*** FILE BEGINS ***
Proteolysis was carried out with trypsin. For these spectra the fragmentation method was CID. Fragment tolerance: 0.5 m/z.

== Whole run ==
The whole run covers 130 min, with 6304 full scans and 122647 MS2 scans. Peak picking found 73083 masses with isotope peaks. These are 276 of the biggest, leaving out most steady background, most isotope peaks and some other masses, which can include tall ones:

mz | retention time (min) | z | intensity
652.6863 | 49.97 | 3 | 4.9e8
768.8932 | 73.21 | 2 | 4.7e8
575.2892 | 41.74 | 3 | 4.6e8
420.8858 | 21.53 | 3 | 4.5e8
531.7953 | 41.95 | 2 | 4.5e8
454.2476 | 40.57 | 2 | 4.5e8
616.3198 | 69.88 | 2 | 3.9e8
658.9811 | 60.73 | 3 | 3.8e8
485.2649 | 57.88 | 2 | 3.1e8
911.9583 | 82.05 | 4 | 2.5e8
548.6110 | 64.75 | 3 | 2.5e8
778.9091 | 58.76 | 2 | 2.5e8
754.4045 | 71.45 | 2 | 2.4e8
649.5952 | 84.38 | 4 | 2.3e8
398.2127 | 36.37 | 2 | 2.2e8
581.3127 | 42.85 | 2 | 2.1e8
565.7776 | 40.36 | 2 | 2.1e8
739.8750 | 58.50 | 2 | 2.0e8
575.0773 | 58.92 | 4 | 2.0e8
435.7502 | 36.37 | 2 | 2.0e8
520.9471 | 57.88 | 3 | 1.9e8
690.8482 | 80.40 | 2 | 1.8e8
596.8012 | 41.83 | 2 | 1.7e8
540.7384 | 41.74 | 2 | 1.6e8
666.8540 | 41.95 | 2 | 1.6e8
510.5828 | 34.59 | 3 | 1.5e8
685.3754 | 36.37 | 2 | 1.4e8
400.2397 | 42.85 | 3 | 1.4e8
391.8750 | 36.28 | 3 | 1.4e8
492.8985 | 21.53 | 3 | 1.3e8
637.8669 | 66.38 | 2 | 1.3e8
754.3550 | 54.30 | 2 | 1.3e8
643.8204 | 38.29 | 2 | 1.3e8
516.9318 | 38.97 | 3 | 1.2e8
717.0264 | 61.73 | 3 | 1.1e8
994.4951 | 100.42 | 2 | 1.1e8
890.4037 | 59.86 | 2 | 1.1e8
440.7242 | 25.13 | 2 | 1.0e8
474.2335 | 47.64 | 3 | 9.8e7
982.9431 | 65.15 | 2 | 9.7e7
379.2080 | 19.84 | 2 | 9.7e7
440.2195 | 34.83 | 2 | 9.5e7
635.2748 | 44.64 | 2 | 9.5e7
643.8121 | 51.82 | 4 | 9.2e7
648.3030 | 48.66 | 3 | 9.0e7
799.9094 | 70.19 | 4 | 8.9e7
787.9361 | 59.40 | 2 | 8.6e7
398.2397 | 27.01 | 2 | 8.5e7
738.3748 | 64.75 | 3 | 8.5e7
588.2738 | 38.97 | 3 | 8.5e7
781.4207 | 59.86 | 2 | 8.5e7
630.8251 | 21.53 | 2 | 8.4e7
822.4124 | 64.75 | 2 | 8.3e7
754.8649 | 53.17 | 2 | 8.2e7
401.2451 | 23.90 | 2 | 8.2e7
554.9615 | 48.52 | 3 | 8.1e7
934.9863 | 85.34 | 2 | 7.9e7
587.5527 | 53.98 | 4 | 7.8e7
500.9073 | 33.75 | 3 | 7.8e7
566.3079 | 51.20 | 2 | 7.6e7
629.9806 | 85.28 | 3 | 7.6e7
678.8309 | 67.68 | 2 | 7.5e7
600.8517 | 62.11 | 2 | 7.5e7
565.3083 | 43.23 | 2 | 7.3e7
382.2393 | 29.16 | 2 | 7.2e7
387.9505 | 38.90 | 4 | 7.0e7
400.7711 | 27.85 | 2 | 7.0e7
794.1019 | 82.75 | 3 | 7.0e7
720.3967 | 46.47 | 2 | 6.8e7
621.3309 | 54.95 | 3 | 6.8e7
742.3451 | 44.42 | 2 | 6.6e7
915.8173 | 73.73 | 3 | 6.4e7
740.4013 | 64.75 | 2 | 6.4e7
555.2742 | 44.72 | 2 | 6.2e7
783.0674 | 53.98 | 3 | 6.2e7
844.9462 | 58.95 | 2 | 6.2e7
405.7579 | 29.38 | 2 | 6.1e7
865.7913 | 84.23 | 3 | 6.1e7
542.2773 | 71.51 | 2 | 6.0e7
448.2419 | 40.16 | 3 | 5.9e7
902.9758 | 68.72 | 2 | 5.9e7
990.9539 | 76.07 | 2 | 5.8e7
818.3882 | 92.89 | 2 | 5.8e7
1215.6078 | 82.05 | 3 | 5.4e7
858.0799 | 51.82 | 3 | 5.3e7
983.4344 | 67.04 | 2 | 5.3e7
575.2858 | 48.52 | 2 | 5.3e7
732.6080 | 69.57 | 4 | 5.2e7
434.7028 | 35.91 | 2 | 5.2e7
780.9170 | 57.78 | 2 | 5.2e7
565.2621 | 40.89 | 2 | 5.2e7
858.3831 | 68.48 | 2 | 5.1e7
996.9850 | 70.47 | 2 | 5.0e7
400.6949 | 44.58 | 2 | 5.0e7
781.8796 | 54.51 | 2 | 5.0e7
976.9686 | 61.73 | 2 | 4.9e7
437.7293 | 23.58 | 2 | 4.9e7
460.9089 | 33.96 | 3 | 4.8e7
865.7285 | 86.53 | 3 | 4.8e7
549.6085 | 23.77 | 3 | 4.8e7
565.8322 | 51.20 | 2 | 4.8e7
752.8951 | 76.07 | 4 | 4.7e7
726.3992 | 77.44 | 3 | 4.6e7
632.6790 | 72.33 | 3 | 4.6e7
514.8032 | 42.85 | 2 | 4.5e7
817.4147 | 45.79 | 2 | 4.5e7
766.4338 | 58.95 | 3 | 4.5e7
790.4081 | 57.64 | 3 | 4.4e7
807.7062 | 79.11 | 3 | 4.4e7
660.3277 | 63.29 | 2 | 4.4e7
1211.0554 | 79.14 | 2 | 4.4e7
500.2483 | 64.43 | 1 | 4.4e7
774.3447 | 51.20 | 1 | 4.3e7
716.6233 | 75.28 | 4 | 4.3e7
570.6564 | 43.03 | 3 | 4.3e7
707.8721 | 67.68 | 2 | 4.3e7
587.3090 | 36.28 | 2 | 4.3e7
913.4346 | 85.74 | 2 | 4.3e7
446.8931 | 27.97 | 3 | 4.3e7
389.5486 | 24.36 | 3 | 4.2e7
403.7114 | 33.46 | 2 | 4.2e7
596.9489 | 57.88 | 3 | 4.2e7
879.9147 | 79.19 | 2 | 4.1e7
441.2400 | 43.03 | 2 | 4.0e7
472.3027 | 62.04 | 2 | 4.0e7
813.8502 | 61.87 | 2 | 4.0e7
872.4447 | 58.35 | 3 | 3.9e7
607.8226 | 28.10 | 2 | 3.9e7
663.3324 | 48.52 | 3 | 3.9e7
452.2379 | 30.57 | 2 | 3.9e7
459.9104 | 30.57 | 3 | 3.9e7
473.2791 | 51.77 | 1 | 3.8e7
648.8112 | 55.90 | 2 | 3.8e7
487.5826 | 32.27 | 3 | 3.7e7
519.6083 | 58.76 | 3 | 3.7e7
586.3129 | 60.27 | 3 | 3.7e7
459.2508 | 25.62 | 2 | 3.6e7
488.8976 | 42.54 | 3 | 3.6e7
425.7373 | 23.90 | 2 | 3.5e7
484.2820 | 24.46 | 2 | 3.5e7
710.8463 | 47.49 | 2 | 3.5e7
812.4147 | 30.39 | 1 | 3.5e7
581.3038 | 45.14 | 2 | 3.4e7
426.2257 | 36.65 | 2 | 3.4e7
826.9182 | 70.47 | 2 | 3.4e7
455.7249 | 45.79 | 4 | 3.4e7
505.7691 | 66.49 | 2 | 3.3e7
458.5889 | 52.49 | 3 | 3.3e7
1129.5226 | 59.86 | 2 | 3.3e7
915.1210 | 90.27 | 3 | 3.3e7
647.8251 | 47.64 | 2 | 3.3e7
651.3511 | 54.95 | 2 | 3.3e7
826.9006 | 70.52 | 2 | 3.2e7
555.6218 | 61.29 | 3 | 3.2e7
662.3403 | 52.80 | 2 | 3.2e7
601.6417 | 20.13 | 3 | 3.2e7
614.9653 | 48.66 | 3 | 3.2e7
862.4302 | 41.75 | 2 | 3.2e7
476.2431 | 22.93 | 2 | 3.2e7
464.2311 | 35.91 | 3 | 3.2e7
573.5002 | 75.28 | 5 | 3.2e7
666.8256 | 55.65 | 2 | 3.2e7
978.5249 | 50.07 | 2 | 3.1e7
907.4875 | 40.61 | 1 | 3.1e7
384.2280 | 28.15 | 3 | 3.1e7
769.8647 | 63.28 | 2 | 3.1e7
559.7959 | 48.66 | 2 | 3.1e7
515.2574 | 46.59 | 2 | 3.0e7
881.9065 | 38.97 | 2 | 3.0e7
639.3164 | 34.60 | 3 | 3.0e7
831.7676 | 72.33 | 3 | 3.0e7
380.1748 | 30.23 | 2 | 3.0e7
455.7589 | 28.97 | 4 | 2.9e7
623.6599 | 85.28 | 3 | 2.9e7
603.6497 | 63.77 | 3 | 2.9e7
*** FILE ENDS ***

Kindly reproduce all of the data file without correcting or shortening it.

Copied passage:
Proteolysis was carried out with trypsin. For these spectra the fragmentation method was CID. Fragment tolerance: 0.5 m/z.

== Whole run ==
The whole run covers 130 min, with 6304 full scans and 122647 MS2 scans. Peak picking found 73083 masses with isotope peaks. These are 276 of the biggest, leaving out most steady background, most isotope peaks and some other masses, which can include tall ones:

mz | retention time (min) | z | intensity
652.6863 | 49.97 | 3 | 4.9e8
768.8932 | 73.21 | 2 | 4.7e8
575.2892 | 41.74 | 3 | 4.6e8
420.8858 | 21.53 | 3 | 4.5e8
531.7953 | 41.95 | 2 | 4.5e8
454.2476 | 40.57 | 2 | 4.5e8
616.3198 | 69.88 | 2 | 3.9e8
658.9811 | 60.73 | 3 | 3.8e8
485.2649 | 57.88 | 2 | 3.1e8
911.9583 | 82.05 | 4 | 2.5e8
548.6110 | 64.75 | 3 | 2.5e8
778.9091 | 58.76 | 2 | 2.5e8
754.4045 | 71.45 | 2 | 2.4e8
649.5952 | 84.38 | 4 | 2.3e8
398.2127 | 36.37 | 2 | 2.2e8
581.3127 | 42.85 | 2 | 2.1e8
565.7776 | 40.36 | 2 | 2.1e8
739.8750 | 58.50 | 2 | 2.0e8
575.0773 | 58.92 | 4 | 2.0e8
435.7502 | 36.37 | 2 | 2.0e8
520.9471 | 57.88 | 3 | 1.9e8
690.8482 | 80.40 | 2 | 1.8e8
596.8012 | 41.83 | 2 | 1.7e8
540.7384 | 41.74 | 2 | 1.6e8
666.8540 | 41.95 | 2 | 1.6e8
510.5828 | 34.59 | 3 | 1.5e8
685.3754 | 36.37 | 2 | 1.4e8
400.2397 | 42.85 | 3 | 1.4e8
391.8750 | 36.28 | 3 | 1.4e8
492.8985 | 21.53 | 3 | 1.3e8
637.8669 | 66.38 | 2 | 1.3e8
754.3550 | 54.30 | 2 | 1.3e8
643.8204 | 38.29 | 2 | 1.3e8
516.9318 | 38.97 | 3 | 1.2e8
717.0264 | 61.73 | 3 | 1.1e8
994.4951 | 100.42 | 2 | 1.1e8
890.4037 | 59.86 | 2 | 1.1e8
440.7242 | 25.13 | 2 | 1.0e8
474.2335 | 47.64 | 3 | 9.8e7
982.9431 | 65.15 | 2 | 9.7e7
379.2080 | 19.84 | 2 | 9.7e7
440.2195 | 34.83 | 2 | 9.5e7
635.2748 | 44.64 | 2 | 9.5e7
643.8121 | 51.82 | 4 | 9.2e7
648.3030 | 48.66 | 3 | 9.0e7
799.9094 | 70.19 | 4 | 8.9e7
787.9361 | 59.40 | 2 | 8.6e7
398.2397 | 27.01 | 2 | 8.5e7
738.3748 | 64.75 | 3 | 8.5e7
588.2738 | 38.97 | 3 | 8.5e7
781.4207 | 59.86 | 2 | 8.5e7
630.8251 | 21.53 | 2 | 8.4e7
822.4124 | 64.75 | 2 | 8.3e7
754.8649 | 53.17 | 2 | 8.2e7
401.2451 | 23.90 | 2 | 8.2e7
554.9615 | 48.52 | 3 | 8.1e7
934.9863 | 85.34 | 2 | 7.9e7
587.5527 | 53.98 | 4 | 7.8e7
500.9073 | 33.75 | 3 | 7.8e7
566.3079 | 51.20 | 2 | 7.6e7
629.9806 | 85.28 | 3 | 7.6e7
678.8309 | 67.68 | 2 | 7.5e7
600.8517 | 62.11 | 2 | 7.5e7
565.3083 | 43.23 | 2 | 7.3e7
382.2393 | 29.16 | 2 | 7.2e7
387.9505 | 38.90 | 4 | 7.0e7
400.7711 | 27.85 | 2 | 7.0e7
794.1019 | 82.75 | 3 | 7.0e7
720.3967 | 46.47 | 2 | 6.8e7
621.3309 | 54.95 | 3 | 6.8e7
742.3451 | 44.42 | 2 | 6.6e7
915.8173 | 73.73 | 3 | 6.4e7
740.4013 | 64.75 | 2 | 6.4e7
555.2742 | 44.72 | 2 | 6.2e7
783.0674 | 53.98 | 3 | 6.2e7
844.9462 | 58.95 | 2 | 6.2e7
405.7579 | 29.38 | 2 | 6.1e7
865.7913 | 84.23 | 3 | 6.1e7
542.2773 | 71.51 | 2 | 6.0e7
448.2419 | 40.16 | 3 | 5.9e7
902.9758 | 68.72 | 2 | 5.9e7
990.9539 | 76.07 | 2 | 5.8e7
818.3882 | 92.89 | 2 | 5.8e7
1215.6078 | 82.05 | 3 | 5.4e7
858.0799 | 51.82 | 3 | 5.3e7
983.4344 | 67.04 | 2 | 5.3e7
575.2858 | 48.52 | 2 | 5.3e7
732.6080 | 69.57 | 4 | 5.2e7
434.7028 | 35.91 | 2 | 5.2e7
780.9170 | 57.78 | 2 | 5.2e7
565.2621 | 40.89 | 2 | 5.2e7
858.3831 | 68.48 | 2 | 5.1e7
996.9850 | 70.47 | 2 | 5.0e7
400.6949 | 44.58 | 2 | 5.0e7
781.8796 | 54.51 | 2 | 5.0e7
976.9686 | 61.73 | 2 | 4.9e7
437.7293 | 23.58 | 2 | 4.9e7
460.9089 | 33.96 | 3 | 4.8e7
865.7285 | 86.53 | 3 | 4.8e7
549.6085 | 23.77 | 3 | 4.8e7
565.8322 | 51.20 | 2 | 4.8e7
752.8951 | 76.07 | 4 | 4.7e7
726.3992 | 77.44 | 3 | 4.6e7
632.6790 | 72.33 | 3 | 4.6e7
514.8032 | 42.85 | 2 | 4.5e7
817.4147 | 45.79 | 2 | 4.5e7
766.4338 | 58.95 | 3 | 4.5e7
790.4081 | 57.64 | 3 | 4.4e7
807.7062 | 79.11 | 3 | 4.4e7
660.3277 | 63.29 | 2 | 4.4e7
1211.0554 | 79.14 | 2 | 4.4e7
500.2483 | 64.43 | 1 | 4.4e7
774.3447 | 51.20 | 1 | 4.3e7
716.6233 | 75.28 | 4 | 4.3e7
570.6564 | 43.03 | 3 | 4.3e7
707.8721 | 67.68 | 2 | 4.3e7
587.3090 | 36.28 | 2 | 4.3e7
913.4346 | 85.74 | 2 | 4.3e7
446.8931 | 27.97 | 3 | 4.3e7
389.5486 | 24.36 | 3 | 4.2e7
403.7114 | 33.46 | 2 | 4.2e7
596.9489 | 57.88 | 3 | 4.2e7
879.9147 | 79.19 | 2 | 4.1e7
441.2400 | 43.03 | 2 | 4.0e7
472.3027 | 62.04 | 2 | 4.0e7
813.8502 | 61.87 | 2 | 4.0e7
872.4447 | 58.35 | 3 | 3.9e7
607.8226 | 28.10 | 2 | 3.9e7
663.3324 | 48.52 | 3 | 3.9e7
452.2379 | 30.57 | 2 | 3.9e7
459.9104 | 30.57 | 3 | 3.9e7
473.2791 | 51.77 | 1 | 3.8e7
648.8112 | 55.90 | 2 | 3.8e7
487.5826 | 32.27 | 3 | 3.7e7
519.6083 | 58.76 | 3 | 3.7e7
586.3129 | 60.27 | 3 | 3.7e7
459.2508 | 25.62 | 2 | 3.6e7
488.8976 | 42.54 | 3 | 3.6e7
425.7373 | 23.90 | 2 | 3.5e7
484.2820 | 24.46 | 2 | 3.5e7
710.8463 | 47.49 | 2 | 3.5e7
812.4147 | 30.39 | 1 | 3.5e7
581.3038 | 45.14 | 2 | 3.4e7
426.2257 | 36.65 | 2 | 3.4e7
826.9182 | 70.47 | 2 | 3.4e7
455.7249 | 45.79 | 4 | 3.4e7
505.7691 | 66.49 | 2 | 3.3e7
458.5889 | 52.49 | 3 | 3.3e7
1129.5226 | 59.86 | 2 | 3.3e7
915.1210 | 90.27 | 3 | 3.3e7
647.8251 | 47.64 | 2 | 3.3e7
651.3511 | 54.95 | 2 | 3.3e7
826.9006 | 70.52 | 2 | 3.2e7
555.6218 | 61.29 | 3 | 3.2e7
662.3403 | 52.80 | 2 | 3.2e7
601.6417 | 20.13 | 3 | 3.2e7
614.9653 | 48.66 | 3 | 3.2e7
862.4302 | 41.75 | 2 | 3.2e7
476.2431 | 22.93 | 2 | 3.2e7
464.2311 | 35.91 | 3 | 3.2e7
573.5002 | 75.28 | 5 | 3.2e7
666.8256 | 55.65 | 2 | 3.2e7
978.5249 | 50.07 | 2 | 3.1e7
907.4875 | 40.61 | 1 | 3.1e7
384.2280 | 28.15 | 3 | 3.1e7
769.8647 | 63.28 | 2 | 3.1e7
559.7959 | 48.66 | 2 | 3.1e7
515.2574 | 46.59 | 2 | 3.0e7
881.9065 | 38.97 | 2 | 3.0e7
639.3164 | 34.60 | 3 | 3.0e7
831.7676 | 72.33 | 3 | 3.0e7
380.1748 | 30.23 | 2 | 3.0e7
455.7589 | 28.97 | 4 | 2.9e7
623.6599 | 85.28 | 3 | 2.9e7
603.6497 | 63.77 | 3 | 2.9e7